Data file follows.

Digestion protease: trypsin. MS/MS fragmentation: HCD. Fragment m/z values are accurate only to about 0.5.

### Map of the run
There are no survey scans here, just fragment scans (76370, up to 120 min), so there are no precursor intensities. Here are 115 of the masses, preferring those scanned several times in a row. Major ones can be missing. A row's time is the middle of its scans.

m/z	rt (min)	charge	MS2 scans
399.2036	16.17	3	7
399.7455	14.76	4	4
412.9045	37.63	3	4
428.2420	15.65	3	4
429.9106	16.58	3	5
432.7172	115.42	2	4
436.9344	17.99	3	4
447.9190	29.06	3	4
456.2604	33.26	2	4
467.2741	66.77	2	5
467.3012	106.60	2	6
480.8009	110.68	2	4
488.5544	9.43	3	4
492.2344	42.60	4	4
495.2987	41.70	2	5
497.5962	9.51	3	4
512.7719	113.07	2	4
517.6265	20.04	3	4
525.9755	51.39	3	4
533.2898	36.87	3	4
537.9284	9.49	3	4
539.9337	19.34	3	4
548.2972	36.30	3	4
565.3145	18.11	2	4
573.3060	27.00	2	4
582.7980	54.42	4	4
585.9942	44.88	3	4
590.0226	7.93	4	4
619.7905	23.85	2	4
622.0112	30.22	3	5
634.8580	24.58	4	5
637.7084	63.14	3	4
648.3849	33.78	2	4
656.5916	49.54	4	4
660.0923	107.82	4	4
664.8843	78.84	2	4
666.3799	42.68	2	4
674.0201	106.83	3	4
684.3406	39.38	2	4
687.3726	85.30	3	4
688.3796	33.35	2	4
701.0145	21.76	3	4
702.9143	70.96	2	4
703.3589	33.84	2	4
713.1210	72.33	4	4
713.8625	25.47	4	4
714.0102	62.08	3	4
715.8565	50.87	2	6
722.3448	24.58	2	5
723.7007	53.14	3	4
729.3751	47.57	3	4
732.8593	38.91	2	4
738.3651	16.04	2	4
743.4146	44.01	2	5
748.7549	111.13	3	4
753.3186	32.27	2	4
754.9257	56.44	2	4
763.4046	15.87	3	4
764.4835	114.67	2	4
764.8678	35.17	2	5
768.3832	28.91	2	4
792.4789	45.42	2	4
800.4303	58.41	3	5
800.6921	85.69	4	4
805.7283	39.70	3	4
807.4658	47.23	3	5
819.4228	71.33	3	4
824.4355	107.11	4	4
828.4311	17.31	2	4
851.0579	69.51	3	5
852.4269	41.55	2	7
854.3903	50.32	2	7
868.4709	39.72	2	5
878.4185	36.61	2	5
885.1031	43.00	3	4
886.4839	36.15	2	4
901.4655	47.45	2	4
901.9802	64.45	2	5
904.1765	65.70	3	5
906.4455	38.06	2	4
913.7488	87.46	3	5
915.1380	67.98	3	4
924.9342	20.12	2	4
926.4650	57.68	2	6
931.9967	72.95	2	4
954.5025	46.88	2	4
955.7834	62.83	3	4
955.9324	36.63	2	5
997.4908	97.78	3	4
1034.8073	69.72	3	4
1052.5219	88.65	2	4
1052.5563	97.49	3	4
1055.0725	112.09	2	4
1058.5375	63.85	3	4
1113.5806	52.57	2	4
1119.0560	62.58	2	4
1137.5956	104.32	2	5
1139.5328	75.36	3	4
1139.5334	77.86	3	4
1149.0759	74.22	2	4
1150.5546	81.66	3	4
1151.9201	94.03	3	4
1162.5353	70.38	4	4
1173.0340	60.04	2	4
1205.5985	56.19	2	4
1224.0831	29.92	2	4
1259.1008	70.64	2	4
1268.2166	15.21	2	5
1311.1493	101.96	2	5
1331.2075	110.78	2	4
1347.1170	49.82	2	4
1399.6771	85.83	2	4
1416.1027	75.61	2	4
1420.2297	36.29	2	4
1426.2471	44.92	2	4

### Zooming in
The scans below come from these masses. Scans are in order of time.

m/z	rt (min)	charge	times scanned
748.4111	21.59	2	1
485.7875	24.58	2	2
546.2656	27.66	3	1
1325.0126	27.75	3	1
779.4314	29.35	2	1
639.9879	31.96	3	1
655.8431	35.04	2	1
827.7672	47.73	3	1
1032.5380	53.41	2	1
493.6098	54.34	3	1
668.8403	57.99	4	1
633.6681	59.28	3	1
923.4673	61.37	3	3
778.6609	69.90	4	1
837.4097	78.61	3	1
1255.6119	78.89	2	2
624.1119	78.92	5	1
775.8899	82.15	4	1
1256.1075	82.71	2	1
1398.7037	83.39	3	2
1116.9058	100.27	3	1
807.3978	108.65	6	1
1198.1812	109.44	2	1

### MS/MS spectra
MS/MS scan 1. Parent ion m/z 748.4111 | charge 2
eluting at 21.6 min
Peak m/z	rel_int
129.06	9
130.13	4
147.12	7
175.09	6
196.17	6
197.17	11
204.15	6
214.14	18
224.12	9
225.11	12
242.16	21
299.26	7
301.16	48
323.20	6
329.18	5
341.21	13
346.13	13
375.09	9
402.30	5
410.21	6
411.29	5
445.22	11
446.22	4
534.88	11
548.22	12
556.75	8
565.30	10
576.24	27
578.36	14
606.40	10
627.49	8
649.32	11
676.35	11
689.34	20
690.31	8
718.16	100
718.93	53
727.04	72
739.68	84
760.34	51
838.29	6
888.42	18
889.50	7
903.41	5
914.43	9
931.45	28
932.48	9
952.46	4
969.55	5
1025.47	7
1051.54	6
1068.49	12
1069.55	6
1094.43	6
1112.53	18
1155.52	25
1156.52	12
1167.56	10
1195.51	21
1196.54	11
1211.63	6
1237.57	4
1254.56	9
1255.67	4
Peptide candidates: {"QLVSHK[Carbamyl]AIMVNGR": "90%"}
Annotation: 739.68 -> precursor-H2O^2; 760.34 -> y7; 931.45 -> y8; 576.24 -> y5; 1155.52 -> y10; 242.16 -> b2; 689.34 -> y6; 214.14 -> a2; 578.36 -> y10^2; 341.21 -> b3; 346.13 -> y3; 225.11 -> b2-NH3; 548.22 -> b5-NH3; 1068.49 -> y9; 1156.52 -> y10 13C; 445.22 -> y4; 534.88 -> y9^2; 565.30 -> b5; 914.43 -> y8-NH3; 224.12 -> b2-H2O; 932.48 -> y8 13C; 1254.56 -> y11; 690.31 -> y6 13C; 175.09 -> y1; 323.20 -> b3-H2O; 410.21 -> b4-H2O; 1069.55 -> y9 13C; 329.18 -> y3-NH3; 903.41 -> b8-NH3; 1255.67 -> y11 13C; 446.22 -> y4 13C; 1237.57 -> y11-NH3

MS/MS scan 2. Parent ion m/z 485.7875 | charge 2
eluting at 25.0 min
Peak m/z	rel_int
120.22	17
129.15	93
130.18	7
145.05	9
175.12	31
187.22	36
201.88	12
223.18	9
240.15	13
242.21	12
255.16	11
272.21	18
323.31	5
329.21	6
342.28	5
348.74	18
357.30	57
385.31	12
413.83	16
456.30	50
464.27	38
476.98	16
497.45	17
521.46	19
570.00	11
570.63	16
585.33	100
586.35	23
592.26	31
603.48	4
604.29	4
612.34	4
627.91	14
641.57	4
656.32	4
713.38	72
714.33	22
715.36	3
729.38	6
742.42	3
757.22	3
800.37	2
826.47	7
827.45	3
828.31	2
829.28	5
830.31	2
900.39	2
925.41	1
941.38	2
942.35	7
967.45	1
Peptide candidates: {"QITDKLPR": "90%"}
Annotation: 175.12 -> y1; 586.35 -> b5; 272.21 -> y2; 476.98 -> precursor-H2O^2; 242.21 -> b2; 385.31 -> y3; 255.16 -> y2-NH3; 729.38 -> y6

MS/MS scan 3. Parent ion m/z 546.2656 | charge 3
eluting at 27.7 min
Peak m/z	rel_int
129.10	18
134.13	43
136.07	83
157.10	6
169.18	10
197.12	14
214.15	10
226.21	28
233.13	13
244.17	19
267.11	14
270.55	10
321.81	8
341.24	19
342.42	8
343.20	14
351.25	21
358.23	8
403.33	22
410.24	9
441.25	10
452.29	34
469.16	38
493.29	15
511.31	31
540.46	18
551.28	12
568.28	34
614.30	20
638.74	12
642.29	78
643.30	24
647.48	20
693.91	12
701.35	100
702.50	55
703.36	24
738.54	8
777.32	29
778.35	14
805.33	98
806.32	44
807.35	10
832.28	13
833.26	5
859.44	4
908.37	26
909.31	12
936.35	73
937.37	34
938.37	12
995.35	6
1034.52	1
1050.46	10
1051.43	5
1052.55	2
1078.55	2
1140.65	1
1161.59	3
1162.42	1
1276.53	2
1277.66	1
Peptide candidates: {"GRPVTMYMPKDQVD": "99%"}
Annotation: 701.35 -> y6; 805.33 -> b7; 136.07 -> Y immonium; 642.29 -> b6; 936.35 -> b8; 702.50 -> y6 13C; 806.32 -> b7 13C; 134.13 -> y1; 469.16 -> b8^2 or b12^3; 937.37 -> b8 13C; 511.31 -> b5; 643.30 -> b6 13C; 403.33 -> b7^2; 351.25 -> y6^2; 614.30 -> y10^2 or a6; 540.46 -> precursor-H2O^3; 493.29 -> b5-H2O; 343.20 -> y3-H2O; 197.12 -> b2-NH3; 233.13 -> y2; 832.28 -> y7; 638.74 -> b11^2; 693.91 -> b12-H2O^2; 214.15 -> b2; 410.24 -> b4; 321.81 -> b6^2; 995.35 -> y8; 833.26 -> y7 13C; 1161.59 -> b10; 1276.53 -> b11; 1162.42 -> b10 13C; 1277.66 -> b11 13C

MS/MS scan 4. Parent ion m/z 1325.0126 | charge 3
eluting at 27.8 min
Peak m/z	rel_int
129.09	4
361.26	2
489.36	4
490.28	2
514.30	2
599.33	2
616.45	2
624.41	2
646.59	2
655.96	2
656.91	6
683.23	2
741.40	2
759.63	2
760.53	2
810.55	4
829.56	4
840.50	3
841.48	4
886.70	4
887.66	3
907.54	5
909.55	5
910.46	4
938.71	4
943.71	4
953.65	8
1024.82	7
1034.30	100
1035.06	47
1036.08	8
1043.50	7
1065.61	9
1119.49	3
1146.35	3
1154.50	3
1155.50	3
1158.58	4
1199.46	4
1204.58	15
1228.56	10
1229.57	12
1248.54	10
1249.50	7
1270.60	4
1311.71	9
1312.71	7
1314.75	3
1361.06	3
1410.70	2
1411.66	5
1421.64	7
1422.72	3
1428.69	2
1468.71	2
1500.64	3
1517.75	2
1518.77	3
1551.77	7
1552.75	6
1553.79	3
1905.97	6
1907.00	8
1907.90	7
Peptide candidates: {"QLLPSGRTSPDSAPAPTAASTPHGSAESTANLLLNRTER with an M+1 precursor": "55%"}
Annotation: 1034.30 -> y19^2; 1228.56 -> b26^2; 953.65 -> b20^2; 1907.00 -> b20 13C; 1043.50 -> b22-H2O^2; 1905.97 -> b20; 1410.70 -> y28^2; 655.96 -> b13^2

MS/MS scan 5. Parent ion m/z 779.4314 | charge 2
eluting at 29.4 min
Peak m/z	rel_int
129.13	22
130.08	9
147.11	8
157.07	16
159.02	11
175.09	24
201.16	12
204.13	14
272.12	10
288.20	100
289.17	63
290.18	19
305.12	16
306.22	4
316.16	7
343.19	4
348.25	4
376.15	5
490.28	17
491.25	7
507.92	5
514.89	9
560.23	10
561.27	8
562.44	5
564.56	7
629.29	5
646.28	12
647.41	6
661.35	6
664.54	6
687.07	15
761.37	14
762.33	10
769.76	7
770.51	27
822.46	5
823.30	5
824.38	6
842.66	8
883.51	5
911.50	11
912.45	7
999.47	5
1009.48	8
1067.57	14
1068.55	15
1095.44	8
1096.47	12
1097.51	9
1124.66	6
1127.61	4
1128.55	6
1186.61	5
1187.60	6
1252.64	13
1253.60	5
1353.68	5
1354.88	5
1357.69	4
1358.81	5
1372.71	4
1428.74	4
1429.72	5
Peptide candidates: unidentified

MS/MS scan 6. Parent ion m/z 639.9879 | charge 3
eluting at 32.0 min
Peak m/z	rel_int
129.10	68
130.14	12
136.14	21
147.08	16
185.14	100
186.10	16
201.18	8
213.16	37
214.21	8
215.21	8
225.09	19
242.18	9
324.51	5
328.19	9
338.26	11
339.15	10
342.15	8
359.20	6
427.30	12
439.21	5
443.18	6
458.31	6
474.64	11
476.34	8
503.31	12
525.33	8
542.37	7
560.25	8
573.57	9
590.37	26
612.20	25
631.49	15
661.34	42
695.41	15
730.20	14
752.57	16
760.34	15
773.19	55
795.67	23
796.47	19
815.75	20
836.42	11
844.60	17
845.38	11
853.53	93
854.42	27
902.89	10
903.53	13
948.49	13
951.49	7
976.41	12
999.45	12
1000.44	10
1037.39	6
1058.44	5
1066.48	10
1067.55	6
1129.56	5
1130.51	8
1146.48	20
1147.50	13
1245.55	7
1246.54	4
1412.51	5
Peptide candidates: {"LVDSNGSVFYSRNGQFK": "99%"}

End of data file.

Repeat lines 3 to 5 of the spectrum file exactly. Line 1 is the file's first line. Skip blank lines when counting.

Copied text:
There are no survey scans here, just fragment scans (76370, up to 120 min), so there are no precursor intensities. Here are 115 of the masses, preferring those scanned several times in a row. Major ones can be missing. A row's time is the middle of its scans.

m/z	rt (min)	charge	MS2 scans
399.2036	16.17	3	7